By Jo Comerford Posted June 24, 2019 In The People’s Blog
JUNE IS DAIRY MONTH IN MASSACHUSETTS. THAT’S WHY I JOINED CONSTITUENTS AND DENISE BARSTOW FOR A TOUR OF HER FAMILY’S DIARY FARM IN HADLEY.
Denise is an 7th generation farmer. That means that her family has cared for the land they’ve farmed for over 210 years.
I met Denise and members of her family last summer during my campaign for State Senate.
Their ideas are baked into legislation I filed. And the urgency I feel around passing these bills comes from the commitment I feel to the Barstow family and to the more than 300 farms in the Hampshire, Franklin, Worcester district.
Here are SIX (of many) things to know about the Barstow Longview Farm.
Don’t miss checking out its great website for more information: https://www.barstowslongviewfarm.com/.
1. The Barstow farm is a member of the Cabot collective and milk from their cows is on store shelves within 48 hours.
2. The Barstow family grows the corn and hay for their cows, importing only cranberries from the Cape.
3. They use no-til farming because it has been proven to deliver better crops and be better for the environment. Here’s a fact sheet on a healthy soil bill I filed that could help deliver resources to support the Barstow’s farming: https://senatorjocomerford.org/wp-content/uploads/2019/05/s.438-healthy-soils-fact-sheet.pdf.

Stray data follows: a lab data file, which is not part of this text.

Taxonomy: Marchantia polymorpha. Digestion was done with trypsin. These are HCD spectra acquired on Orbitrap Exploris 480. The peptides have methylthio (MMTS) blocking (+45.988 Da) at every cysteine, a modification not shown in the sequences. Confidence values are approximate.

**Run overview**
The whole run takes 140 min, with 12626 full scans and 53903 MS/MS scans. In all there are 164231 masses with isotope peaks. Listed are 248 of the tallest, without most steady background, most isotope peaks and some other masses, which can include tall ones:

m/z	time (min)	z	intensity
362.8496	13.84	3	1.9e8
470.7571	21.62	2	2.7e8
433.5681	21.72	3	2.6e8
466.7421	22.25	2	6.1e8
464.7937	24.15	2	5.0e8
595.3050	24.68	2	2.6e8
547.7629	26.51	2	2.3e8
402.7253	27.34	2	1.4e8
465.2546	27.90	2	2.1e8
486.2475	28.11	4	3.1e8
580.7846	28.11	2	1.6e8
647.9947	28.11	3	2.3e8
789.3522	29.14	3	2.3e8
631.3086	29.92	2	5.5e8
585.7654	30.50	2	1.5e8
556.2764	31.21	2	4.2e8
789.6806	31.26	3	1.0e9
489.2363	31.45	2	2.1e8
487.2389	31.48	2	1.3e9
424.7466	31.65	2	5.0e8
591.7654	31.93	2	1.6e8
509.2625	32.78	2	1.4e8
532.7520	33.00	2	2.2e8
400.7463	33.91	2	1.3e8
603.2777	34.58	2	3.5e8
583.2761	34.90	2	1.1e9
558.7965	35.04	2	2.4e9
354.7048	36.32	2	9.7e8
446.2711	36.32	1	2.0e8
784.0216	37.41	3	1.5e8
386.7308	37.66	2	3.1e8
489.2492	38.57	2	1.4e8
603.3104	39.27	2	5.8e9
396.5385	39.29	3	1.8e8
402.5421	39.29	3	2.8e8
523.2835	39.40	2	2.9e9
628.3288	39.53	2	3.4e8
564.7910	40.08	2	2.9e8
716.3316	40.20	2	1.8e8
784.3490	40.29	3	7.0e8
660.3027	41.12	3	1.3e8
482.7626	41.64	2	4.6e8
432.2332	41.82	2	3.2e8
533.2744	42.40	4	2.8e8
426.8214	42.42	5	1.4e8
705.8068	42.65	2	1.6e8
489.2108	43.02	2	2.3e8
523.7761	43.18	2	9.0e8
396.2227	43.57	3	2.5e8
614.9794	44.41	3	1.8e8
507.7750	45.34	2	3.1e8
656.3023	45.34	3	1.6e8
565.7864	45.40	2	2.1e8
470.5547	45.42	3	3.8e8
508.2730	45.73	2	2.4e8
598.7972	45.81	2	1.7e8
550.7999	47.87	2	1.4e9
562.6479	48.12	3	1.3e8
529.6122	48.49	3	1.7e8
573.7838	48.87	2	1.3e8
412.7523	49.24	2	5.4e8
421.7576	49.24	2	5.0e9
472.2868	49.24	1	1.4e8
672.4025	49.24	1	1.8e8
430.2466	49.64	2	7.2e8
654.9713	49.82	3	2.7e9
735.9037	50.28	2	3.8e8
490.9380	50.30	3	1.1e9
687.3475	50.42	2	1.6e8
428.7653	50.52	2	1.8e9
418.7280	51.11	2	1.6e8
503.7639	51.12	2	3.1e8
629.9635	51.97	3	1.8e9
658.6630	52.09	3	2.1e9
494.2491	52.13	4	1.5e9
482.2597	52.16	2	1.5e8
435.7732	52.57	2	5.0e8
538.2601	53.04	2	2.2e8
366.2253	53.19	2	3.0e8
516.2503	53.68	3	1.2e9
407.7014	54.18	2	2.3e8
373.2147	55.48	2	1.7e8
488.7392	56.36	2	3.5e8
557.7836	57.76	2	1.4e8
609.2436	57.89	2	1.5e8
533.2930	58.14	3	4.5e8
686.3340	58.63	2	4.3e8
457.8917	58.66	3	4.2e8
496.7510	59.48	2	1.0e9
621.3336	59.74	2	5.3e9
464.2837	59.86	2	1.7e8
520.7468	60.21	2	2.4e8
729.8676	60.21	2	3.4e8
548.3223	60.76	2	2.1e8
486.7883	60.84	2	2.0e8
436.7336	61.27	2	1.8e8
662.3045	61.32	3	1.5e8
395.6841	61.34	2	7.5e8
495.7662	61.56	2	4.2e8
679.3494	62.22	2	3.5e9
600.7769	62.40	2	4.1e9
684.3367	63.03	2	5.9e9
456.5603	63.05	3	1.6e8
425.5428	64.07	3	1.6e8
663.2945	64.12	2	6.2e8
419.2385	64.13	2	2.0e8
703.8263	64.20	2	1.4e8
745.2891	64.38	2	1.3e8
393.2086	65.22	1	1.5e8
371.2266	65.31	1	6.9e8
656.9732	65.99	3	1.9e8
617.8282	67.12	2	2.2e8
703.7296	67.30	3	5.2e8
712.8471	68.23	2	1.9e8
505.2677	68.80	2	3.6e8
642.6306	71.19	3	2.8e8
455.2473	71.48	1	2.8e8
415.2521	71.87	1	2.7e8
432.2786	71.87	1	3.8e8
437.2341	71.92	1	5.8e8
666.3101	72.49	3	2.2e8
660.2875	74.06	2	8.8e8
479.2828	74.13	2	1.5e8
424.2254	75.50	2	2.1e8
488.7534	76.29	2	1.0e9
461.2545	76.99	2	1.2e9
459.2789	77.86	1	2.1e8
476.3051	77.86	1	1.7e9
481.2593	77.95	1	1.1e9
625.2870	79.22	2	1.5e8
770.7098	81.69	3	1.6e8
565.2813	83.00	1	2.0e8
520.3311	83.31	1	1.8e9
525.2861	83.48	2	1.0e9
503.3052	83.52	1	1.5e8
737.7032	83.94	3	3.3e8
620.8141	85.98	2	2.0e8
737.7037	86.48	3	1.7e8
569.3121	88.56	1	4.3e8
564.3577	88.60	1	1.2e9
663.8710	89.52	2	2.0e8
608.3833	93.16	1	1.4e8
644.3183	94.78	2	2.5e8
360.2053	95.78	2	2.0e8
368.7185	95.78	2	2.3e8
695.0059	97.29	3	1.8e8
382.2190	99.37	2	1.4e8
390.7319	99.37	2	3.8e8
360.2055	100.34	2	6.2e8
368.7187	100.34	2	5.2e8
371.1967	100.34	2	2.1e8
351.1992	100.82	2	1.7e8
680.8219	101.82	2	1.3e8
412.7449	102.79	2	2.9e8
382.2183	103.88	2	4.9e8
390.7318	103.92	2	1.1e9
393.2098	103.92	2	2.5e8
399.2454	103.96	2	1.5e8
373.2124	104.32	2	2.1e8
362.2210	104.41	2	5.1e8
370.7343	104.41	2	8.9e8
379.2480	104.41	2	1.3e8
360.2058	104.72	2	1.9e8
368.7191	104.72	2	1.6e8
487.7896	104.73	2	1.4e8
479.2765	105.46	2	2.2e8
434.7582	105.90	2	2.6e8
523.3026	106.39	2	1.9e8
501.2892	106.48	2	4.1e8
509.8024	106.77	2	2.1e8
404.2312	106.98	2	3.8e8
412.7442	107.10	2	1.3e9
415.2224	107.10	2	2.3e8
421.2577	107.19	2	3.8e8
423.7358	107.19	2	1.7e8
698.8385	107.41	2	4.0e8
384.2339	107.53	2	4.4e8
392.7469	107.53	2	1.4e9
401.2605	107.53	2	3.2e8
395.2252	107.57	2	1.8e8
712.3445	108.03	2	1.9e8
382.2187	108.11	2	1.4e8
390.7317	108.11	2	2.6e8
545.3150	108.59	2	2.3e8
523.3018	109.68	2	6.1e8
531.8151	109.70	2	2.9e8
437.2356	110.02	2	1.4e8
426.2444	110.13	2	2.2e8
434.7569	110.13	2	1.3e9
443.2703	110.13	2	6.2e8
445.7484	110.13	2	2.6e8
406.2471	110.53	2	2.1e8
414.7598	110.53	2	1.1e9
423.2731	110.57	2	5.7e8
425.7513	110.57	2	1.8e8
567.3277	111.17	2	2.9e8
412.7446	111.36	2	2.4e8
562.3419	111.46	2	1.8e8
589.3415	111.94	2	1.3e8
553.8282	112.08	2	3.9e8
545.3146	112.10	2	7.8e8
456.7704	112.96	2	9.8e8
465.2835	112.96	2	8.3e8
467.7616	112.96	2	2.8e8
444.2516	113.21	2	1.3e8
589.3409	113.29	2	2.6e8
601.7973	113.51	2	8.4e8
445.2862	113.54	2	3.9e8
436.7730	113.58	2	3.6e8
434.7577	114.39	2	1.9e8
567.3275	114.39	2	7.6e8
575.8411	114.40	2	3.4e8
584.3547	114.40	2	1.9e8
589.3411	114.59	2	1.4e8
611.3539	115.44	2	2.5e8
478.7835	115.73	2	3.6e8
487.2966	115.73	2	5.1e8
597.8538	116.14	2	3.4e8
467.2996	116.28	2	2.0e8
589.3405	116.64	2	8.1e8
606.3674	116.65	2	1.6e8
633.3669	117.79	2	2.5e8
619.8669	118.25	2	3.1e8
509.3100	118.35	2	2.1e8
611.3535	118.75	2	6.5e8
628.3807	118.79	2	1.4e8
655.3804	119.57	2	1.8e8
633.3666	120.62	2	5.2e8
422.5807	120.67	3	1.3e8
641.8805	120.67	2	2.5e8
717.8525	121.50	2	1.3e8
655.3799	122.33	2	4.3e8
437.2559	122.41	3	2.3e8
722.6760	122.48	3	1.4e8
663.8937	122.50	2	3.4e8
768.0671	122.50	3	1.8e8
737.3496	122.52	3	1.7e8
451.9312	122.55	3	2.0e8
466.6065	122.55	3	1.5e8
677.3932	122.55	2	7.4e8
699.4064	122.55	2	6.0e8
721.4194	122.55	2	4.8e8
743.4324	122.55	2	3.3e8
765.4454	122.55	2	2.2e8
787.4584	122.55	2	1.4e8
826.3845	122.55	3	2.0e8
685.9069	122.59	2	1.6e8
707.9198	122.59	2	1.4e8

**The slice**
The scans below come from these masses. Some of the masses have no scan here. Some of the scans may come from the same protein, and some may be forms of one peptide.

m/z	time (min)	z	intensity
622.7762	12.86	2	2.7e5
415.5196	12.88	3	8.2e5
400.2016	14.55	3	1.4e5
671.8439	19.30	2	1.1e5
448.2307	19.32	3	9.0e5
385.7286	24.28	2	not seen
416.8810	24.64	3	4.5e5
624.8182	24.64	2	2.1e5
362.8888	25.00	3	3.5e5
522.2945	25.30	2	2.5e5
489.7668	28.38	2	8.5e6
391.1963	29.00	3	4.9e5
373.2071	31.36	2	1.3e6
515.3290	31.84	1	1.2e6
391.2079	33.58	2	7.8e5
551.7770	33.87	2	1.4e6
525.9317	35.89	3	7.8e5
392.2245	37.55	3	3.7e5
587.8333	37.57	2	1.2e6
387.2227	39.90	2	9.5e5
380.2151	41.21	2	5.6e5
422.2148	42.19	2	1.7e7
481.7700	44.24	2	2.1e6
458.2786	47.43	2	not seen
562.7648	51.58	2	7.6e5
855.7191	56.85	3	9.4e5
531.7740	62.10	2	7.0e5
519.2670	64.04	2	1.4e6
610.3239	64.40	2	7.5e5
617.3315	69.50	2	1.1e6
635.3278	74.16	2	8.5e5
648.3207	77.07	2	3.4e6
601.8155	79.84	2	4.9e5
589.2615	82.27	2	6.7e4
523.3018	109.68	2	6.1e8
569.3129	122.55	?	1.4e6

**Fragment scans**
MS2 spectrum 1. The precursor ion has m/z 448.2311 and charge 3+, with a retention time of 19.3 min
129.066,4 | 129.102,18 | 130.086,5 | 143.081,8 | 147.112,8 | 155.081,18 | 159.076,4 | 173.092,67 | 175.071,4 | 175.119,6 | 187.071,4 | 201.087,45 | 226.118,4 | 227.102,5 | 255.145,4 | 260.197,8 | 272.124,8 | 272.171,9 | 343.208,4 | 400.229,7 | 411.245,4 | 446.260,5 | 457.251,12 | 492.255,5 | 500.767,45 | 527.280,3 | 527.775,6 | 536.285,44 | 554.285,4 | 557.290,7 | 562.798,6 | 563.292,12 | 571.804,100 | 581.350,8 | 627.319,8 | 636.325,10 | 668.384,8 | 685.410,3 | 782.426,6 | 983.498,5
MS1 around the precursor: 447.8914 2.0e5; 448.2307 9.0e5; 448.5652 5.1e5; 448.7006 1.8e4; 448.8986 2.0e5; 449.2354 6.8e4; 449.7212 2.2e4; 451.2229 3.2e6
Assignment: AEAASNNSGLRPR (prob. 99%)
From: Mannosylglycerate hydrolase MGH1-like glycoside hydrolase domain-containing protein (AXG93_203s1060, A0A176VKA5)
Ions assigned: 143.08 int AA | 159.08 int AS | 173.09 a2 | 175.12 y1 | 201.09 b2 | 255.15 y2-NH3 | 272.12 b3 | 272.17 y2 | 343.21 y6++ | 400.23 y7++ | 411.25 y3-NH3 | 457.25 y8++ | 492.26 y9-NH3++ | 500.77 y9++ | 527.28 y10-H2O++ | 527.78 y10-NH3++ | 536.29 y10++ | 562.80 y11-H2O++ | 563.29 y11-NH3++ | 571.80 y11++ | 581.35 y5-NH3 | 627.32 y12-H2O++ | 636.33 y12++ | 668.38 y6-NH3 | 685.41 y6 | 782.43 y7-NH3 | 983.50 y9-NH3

4. The family doesn’t own enough land to produce all the feed it needs, so it rents parcels of land to farm. Here’s a bill on smaller pieces of non-contiguous farm land which I filed to make sure it’s taxed at an agriculture rate rather than at a higher rate to help protect its status as farm land: https://senatorjocomerford.org/wp-content/uploads/2019/05/s.1613-noncontiguous-agricultural-land-fact-sheet.pdf.
5. The Barstow family protected its land via the APR program (selling the development rights) and income from that sale allowed the family to invest in technology to improve their dairy operation.
6. While the family makes 85 percent of its income from their dairy, they also run two micro-businesses to make ends meet and give back to the community: a store where they sell local produce and homemade goods and an anaerobic digester which takes waste from area food producers and turns it into energy to power 1,600 area homes.